Battery feedstock to lag recycling demand, ACE Green CEO says | Hotter Commodities

Battery feedstock is likely to lag recycling demand and regulatory targets in the coming years, the chief executive officer of battery recycling platform ACE Green Recycling said

According to Nishchay Chadha of ACE Green, while there are batteries available in laptops, phones and other consumer electronics, more feedstock will inevitably be required to meet the demand to recycle spent batteries as the electric vehicle (EV) market grows.

“Some large recycling plants are already running dry due to a lack of batteries, and there remains a big question mark around which battery chemistries will be in play in the coming years ahead,” he told Fastmarkets in a recent interview.

“It would be better to set up smaller plants to have a foothold in certain markets and then grow as they expand, or contract as they decline,” he added.

This situation however is expected to reverse in the next few years, when scrap battery supply from upcoming gigafactories and end-of-life EV may outstrip recycling capacity, Chadha noted.

Additionally, Chadha said that legislative requirements to reduce resource scarcity and improve sustainability will raise battery recycling rates, putting further pressure on feedstock needs.

Singapore- and Houston-headquartered ACE Green has created commercialized technology solutions at scale for the recycling of different varieties of batteries. The company is working with players across the battery ecosystem to create localized circular solutions to ensure critical battery materials remain within the countries generating battery waste.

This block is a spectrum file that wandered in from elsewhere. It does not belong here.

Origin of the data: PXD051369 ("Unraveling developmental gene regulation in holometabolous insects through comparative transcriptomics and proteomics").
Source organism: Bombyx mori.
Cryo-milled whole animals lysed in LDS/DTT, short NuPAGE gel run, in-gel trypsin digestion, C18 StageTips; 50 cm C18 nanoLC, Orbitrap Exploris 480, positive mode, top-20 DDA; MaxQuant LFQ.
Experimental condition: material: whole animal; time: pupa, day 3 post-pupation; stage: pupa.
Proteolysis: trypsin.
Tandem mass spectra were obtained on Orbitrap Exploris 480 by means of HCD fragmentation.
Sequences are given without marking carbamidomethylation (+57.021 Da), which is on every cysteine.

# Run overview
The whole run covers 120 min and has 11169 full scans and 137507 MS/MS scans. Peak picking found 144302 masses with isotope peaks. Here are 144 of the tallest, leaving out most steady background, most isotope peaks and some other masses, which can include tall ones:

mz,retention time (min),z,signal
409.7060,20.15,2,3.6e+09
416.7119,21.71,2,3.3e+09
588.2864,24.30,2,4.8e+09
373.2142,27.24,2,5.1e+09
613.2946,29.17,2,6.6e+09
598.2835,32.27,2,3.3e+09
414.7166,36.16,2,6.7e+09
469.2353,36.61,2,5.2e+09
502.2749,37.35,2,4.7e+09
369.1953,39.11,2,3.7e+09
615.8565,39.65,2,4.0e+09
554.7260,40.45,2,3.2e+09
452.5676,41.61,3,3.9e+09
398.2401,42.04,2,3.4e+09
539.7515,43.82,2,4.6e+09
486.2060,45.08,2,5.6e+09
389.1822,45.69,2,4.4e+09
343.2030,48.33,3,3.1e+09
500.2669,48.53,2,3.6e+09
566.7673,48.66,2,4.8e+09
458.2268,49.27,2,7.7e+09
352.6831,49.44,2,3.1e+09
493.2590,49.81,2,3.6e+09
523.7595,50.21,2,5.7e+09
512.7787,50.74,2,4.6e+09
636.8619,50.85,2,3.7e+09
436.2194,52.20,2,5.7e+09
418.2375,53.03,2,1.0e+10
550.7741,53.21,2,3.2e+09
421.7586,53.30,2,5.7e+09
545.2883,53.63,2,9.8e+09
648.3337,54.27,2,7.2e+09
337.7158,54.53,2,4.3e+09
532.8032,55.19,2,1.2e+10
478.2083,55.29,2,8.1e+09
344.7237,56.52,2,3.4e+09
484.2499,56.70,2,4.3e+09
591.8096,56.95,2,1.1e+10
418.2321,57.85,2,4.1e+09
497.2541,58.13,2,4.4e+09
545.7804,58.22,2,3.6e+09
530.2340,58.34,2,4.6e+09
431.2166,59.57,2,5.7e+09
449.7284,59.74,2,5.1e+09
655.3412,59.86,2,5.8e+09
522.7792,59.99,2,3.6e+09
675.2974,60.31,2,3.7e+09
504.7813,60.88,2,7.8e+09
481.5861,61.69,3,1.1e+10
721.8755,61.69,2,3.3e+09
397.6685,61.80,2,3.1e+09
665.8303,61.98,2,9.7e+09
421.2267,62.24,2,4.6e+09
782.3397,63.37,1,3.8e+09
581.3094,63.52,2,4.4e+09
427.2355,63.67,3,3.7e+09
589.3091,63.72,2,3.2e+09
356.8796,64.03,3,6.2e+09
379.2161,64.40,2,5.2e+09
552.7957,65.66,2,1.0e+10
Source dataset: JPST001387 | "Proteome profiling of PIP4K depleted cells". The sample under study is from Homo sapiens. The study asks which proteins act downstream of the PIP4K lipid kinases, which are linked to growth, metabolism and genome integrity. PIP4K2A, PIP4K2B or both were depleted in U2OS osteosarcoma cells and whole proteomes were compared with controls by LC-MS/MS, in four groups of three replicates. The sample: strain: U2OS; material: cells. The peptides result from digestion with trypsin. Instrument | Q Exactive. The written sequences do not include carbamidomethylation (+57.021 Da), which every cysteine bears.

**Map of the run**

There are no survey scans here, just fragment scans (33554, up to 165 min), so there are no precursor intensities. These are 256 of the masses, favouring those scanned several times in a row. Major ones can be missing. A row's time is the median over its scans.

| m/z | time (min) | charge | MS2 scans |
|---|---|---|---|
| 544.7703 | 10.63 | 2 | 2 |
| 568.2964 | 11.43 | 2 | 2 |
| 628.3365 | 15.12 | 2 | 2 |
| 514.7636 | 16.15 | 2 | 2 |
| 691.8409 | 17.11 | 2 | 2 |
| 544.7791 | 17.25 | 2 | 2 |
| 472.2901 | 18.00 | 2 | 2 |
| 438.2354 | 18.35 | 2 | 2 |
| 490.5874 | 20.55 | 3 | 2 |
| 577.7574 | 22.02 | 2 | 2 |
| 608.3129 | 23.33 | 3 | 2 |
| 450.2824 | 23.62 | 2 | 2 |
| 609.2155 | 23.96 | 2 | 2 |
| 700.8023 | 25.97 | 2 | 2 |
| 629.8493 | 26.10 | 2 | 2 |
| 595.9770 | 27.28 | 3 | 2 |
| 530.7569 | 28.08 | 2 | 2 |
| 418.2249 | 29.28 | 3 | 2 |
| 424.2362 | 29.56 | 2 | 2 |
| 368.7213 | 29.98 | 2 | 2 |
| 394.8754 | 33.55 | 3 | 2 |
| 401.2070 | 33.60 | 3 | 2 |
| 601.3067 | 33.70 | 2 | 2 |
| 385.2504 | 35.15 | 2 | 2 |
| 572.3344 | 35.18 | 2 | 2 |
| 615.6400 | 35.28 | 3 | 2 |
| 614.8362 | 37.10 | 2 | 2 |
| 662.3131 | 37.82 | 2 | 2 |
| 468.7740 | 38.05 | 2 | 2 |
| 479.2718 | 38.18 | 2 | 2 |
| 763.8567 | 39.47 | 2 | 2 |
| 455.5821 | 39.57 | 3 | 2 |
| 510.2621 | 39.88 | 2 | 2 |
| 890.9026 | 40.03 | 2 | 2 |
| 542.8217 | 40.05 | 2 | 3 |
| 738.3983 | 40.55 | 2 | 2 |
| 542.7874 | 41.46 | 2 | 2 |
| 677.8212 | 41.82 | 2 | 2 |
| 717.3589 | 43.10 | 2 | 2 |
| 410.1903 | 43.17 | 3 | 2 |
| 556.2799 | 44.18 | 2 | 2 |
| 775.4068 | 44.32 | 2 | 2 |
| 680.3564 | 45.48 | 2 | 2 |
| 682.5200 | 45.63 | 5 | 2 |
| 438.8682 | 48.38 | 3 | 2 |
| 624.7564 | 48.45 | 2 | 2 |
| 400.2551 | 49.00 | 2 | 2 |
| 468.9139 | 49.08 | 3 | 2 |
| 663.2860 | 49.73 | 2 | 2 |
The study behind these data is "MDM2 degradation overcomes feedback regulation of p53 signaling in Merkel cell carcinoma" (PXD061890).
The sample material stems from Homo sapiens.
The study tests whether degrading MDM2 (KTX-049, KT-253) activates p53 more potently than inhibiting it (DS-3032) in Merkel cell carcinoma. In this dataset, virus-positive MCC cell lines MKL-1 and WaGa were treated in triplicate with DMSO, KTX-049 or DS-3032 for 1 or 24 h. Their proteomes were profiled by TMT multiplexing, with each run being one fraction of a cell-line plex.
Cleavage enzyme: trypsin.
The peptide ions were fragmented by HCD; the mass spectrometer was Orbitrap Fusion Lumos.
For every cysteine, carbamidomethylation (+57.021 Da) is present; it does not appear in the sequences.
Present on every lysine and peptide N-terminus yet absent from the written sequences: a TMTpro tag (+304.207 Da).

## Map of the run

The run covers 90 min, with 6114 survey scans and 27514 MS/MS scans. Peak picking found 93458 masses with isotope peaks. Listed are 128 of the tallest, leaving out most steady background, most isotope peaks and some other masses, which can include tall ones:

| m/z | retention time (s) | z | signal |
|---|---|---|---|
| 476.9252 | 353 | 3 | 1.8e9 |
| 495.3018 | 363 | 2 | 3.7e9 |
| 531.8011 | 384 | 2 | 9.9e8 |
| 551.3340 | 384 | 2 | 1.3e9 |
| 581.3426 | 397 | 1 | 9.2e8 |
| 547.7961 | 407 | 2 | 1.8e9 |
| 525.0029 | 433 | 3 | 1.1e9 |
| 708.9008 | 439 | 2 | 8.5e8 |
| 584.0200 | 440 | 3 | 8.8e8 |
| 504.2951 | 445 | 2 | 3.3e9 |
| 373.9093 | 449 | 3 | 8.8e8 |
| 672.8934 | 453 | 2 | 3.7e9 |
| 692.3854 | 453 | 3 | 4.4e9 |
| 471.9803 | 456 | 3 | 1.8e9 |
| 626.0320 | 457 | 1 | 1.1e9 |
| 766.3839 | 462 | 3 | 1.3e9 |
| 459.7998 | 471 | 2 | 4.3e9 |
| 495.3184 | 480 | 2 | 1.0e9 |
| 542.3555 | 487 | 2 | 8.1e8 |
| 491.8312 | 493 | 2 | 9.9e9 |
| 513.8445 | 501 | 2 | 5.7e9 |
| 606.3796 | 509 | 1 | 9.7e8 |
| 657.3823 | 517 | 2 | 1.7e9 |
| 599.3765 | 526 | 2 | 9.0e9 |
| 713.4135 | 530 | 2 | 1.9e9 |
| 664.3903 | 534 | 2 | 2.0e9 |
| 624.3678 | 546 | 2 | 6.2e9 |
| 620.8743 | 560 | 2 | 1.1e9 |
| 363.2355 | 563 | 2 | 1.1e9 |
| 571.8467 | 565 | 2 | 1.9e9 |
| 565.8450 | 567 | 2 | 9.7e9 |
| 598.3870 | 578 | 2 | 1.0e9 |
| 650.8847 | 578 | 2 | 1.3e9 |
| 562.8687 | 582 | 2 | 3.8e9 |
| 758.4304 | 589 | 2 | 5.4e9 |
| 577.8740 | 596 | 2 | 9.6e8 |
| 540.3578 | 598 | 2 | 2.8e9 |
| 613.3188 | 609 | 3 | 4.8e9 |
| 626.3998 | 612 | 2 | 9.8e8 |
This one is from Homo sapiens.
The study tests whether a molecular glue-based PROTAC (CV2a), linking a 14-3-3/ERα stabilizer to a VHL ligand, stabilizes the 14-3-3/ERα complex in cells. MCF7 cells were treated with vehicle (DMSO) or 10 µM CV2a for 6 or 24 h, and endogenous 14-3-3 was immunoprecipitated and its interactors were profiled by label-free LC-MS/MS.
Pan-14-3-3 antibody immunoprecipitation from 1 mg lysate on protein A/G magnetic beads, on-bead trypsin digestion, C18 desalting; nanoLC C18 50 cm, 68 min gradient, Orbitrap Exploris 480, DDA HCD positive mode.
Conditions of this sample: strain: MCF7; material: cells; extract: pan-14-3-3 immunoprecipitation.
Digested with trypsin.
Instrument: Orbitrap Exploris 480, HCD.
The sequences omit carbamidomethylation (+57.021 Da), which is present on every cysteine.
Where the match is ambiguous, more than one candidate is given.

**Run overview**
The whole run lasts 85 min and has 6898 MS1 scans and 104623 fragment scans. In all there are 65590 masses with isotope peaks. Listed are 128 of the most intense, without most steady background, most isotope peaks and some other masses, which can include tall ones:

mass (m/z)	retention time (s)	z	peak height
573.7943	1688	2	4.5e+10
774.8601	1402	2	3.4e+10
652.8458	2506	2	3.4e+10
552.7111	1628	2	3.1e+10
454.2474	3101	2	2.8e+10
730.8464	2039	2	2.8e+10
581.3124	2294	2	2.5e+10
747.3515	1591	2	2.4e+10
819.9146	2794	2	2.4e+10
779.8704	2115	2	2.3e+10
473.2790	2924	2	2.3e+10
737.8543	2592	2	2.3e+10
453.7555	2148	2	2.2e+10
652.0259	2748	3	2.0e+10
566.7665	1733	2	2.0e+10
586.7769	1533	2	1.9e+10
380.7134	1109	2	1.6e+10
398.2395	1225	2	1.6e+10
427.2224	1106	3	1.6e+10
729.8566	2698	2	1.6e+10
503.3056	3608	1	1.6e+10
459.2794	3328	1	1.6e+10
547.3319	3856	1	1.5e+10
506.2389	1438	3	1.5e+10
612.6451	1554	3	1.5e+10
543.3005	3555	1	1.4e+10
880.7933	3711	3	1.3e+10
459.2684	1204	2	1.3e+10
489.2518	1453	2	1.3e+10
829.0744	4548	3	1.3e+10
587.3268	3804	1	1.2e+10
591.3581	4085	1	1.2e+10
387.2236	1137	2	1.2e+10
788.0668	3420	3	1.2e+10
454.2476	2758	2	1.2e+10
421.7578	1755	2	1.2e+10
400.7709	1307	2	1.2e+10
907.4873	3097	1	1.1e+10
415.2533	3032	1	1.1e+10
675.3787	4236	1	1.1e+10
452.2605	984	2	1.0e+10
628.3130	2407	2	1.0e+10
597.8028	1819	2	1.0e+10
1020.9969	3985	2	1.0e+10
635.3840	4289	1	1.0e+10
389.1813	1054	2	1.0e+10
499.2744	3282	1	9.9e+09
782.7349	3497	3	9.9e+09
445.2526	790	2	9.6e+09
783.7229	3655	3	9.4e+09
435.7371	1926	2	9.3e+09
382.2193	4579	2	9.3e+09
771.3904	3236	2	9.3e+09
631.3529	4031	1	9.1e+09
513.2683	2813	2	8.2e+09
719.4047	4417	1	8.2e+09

According to Chadha, the current lack of processing capacity means that most black mass – shredded material from end-of-life batteries, including lithium, cobalt, nickel and copper – generated in Europe is currently exported to Asia.

But recycling requirements under new EU battery regulations could see black mass exports fall to zero by 2025 in a bid to keep it within the trade bloc.

“We’re going to see more restrictions on exports of black mass on the recycling side because there’s a realization that processing batteries and exporting the black mass doesn’t add any value and just leaves waste products behind for the host recycling country,” he said.

“I’m a big supporter of restricting black mass exports; it helps to develop local ecosystems. Europe’s move towards restricting black mass exports is a good thing. The same thing will need to happen in the US and India,” he added.


ACE Green is, according to Chadha, battery technology-agnostic.

The company’s initial technology was developed for recycling lead-acid batteries, with its process replacing the smelting furnace and instead operating a hydrometallurgical process at room temperature on electricity.

According to the company, its process has zero Scope 1 greenhouse gas emissions and reduces solid waste that goes to landfill by more than 80%.

In 2019, the company started working on lithium-ion battery chemistries to create proprietary recycling processes for other batteries including lithium-iron-phosphate (LFP) and nickel-manganese-cobalt (NMC) chemistries. It can also separate the copper and aluminium electrode metals when producing black mass.

The flexibility of ACE Green’s technology allows it to deal with different types of scrap which will come to market in the years ahead, Chadha said.

“When scrap really starts to come to the market, in five to six years’ time, the market will be bombarded by many varieties, and recyclers cannot pick and choose. They have to make sure their technology is flexible enough to absorb all of these different chemistries and sizes,” Chadha told Fastmarkets.

“Battery chemistries, depending on the player and the price point, will be extremely different in different regions. If we want to be a global player, we need to make sure the technology can handle all chemistries around the world,” he added.